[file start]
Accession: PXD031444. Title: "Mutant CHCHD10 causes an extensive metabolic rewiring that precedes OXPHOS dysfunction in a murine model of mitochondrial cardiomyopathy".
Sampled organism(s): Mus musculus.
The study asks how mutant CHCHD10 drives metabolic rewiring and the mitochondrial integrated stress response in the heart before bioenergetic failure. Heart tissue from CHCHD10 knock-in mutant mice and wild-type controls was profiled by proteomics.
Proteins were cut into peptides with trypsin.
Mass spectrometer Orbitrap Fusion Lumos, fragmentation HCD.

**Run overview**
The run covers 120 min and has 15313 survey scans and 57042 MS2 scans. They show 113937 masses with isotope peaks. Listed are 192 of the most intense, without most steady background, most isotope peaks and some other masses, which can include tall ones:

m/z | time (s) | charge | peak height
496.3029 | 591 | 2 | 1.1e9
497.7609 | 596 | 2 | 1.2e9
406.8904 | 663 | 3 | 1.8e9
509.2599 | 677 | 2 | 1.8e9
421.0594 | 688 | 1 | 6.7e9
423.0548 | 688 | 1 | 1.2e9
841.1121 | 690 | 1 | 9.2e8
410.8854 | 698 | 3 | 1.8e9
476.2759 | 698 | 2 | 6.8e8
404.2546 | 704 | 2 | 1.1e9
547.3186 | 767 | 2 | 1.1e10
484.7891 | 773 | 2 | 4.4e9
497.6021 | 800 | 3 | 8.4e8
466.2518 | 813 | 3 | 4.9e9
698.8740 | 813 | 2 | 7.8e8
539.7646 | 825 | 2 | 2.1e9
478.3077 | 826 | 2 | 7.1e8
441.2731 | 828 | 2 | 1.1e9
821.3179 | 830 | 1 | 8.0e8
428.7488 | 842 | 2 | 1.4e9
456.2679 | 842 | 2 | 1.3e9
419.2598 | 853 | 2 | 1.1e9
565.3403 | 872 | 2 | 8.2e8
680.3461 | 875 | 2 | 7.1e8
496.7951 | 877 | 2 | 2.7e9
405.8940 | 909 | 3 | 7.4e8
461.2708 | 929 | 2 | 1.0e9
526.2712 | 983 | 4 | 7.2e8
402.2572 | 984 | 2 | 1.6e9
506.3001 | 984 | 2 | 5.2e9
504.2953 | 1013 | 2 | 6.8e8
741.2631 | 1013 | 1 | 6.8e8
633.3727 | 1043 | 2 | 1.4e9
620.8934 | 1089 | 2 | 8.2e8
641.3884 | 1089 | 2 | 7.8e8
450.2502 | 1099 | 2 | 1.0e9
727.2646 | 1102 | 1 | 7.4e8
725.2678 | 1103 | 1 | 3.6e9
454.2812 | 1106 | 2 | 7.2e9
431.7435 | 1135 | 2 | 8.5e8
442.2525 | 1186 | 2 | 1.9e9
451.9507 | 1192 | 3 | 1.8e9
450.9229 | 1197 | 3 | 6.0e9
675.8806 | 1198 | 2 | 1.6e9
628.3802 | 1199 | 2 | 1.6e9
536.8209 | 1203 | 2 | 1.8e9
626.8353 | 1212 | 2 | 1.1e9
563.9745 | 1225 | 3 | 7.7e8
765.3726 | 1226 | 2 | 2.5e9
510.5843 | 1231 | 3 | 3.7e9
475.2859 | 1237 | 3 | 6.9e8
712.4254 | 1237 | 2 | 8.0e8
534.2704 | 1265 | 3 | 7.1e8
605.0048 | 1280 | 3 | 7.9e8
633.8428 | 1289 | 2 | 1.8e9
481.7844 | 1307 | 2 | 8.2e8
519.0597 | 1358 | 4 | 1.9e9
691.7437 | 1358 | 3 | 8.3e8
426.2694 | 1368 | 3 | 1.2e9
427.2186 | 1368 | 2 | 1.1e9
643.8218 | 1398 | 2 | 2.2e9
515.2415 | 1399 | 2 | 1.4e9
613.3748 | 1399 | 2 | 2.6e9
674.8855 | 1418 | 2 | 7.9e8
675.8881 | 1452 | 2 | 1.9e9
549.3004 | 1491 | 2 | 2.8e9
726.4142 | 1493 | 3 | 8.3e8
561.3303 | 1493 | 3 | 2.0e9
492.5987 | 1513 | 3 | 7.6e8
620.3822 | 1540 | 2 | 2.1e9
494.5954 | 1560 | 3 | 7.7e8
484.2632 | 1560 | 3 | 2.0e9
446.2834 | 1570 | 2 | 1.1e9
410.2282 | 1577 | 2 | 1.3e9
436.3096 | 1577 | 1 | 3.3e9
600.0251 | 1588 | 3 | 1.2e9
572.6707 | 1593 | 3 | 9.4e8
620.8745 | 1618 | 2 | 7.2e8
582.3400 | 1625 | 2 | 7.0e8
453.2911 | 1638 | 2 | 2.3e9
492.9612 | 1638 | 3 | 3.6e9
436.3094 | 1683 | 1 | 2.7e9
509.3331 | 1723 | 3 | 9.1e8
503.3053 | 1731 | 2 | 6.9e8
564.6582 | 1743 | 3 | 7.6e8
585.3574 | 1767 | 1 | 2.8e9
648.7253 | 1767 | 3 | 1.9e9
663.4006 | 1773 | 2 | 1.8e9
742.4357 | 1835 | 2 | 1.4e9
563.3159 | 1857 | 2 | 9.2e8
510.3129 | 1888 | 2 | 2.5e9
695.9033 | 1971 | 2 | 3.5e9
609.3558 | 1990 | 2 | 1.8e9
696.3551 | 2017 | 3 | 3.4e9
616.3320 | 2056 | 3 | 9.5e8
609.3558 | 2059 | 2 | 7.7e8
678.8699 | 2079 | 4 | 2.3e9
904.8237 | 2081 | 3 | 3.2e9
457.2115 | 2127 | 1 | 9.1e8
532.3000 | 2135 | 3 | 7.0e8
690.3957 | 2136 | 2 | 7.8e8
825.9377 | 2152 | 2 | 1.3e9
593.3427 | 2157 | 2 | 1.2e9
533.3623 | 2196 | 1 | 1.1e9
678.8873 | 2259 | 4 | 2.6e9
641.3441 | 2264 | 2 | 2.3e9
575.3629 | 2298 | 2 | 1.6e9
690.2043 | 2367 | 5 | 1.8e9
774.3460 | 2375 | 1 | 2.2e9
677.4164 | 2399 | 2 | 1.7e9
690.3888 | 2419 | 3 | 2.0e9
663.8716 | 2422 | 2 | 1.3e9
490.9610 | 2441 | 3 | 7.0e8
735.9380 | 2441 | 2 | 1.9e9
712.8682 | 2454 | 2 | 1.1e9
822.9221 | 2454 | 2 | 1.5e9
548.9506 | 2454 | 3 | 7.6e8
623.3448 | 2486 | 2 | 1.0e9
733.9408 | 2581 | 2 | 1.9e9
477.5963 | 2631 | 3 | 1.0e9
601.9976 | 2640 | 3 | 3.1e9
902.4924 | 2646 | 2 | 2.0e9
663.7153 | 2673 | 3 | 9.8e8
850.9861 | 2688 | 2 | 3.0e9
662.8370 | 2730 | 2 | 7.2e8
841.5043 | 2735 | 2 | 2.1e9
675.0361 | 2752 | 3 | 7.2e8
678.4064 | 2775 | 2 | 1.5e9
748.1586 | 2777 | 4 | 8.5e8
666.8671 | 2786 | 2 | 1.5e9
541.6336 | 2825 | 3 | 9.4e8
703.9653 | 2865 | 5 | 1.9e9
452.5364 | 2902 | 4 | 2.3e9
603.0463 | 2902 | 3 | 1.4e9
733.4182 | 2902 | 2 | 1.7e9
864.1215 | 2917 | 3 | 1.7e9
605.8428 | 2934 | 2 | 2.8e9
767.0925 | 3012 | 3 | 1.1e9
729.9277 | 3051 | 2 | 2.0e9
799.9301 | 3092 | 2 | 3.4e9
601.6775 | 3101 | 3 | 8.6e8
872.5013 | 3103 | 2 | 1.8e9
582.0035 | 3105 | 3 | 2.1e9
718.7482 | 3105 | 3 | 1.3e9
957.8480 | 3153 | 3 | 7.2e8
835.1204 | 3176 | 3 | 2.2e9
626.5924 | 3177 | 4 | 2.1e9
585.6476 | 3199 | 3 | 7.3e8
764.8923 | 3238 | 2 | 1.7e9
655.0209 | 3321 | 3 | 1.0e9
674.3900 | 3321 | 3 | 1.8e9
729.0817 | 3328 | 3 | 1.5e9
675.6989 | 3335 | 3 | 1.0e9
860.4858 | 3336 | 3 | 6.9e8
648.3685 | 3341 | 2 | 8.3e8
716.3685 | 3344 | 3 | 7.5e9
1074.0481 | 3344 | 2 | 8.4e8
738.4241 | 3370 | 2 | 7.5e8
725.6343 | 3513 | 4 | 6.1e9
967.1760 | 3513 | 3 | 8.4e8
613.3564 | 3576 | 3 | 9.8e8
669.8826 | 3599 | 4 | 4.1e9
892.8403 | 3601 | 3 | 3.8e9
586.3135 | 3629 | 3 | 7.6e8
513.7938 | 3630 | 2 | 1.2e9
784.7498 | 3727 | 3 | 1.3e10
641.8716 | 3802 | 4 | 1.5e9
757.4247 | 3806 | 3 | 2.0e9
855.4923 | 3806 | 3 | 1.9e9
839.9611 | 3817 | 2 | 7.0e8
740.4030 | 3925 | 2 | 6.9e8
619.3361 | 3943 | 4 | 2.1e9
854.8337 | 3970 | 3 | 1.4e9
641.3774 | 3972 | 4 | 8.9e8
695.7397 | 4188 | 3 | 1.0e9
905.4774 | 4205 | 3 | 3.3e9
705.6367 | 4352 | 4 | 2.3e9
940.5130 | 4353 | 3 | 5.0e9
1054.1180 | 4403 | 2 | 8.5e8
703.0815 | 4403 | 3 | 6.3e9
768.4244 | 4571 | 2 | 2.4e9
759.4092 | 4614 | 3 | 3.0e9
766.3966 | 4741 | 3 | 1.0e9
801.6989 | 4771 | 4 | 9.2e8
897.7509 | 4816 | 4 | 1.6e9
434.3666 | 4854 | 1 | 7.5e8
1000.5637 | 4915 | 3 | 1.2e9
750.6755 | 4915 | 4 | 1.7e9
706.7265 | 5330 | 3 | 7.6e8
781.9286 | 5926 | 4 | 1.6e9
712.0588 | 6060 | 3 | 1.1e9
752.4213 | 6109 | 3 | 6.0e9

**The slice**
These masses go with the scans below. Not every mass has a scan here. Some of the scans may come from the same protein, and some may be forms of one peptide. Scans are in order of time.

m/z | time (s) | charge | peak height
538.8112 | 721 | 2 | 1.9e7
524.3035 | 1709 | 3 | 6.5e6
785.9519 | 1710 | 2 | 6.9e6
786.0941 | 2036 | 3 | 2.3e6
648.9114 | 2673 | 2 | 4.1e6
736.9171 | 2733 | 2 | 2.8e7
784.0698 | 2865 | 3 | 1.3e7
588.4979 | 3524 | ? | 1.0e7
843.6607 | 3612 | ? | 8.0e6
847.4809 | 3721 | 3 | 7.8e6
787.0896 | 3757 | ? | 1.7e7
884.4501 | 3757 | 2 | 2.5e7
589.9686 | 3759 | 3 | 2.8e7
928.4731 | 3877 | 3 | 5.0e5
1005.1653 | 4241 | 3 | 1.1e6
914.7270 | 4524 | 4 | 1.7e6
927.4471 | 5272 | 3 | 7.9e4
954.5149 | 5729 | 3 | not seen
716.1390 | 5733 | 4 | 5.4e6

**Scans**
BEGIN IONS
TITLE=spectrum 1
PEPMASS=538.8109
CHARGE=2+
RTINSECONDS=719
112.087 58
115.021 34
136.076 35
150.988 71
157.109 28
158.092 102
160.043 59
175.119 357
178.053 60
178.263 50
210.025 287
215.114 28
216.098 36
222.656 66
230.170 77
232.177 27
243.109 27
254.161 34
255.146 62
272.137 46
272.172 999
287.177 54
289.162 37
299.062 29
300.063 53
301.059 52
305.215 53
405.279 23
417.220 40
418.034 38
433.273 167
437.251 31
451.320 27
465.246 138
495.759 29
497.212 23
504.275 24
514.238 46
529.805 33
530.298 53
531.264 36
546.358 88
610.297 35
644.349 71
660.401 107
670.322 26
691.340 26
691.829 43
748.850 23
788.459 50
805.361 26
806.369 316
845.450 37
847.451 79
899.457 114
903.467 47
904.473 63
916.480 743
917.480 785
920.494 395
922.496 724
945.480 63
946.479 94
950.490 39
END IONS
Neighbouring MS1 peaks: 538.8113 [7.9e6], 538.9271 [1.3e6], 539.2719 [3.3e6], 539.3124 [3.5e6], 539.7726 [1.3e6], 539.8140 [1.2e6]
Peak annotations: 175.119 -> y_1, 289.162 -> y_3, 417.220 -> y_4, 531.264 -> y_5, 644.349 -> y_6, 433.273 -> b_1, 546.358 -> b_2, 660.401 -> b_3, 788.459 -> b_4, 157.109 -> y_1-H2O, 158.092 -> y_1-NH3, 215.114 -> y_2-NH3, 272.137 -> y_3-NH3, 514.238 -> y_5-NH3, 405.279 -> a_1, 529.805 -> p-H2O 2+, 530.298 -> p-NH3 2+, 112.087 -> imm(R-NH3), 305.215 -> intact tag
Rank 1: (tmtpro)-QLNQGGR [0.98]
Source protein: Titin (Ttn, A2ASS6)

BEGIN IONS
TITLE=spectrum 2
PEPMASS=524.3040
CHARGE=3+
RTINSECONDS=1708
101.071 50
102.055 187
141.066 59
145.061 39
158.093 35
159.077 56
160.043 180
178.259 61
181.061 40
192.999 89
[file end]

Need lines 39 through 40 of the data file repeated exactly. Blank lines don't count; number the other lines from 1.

504.2953 | 1013 | 2 | 6.8e8
741.2631 | 1013 | 1 | 6.8e8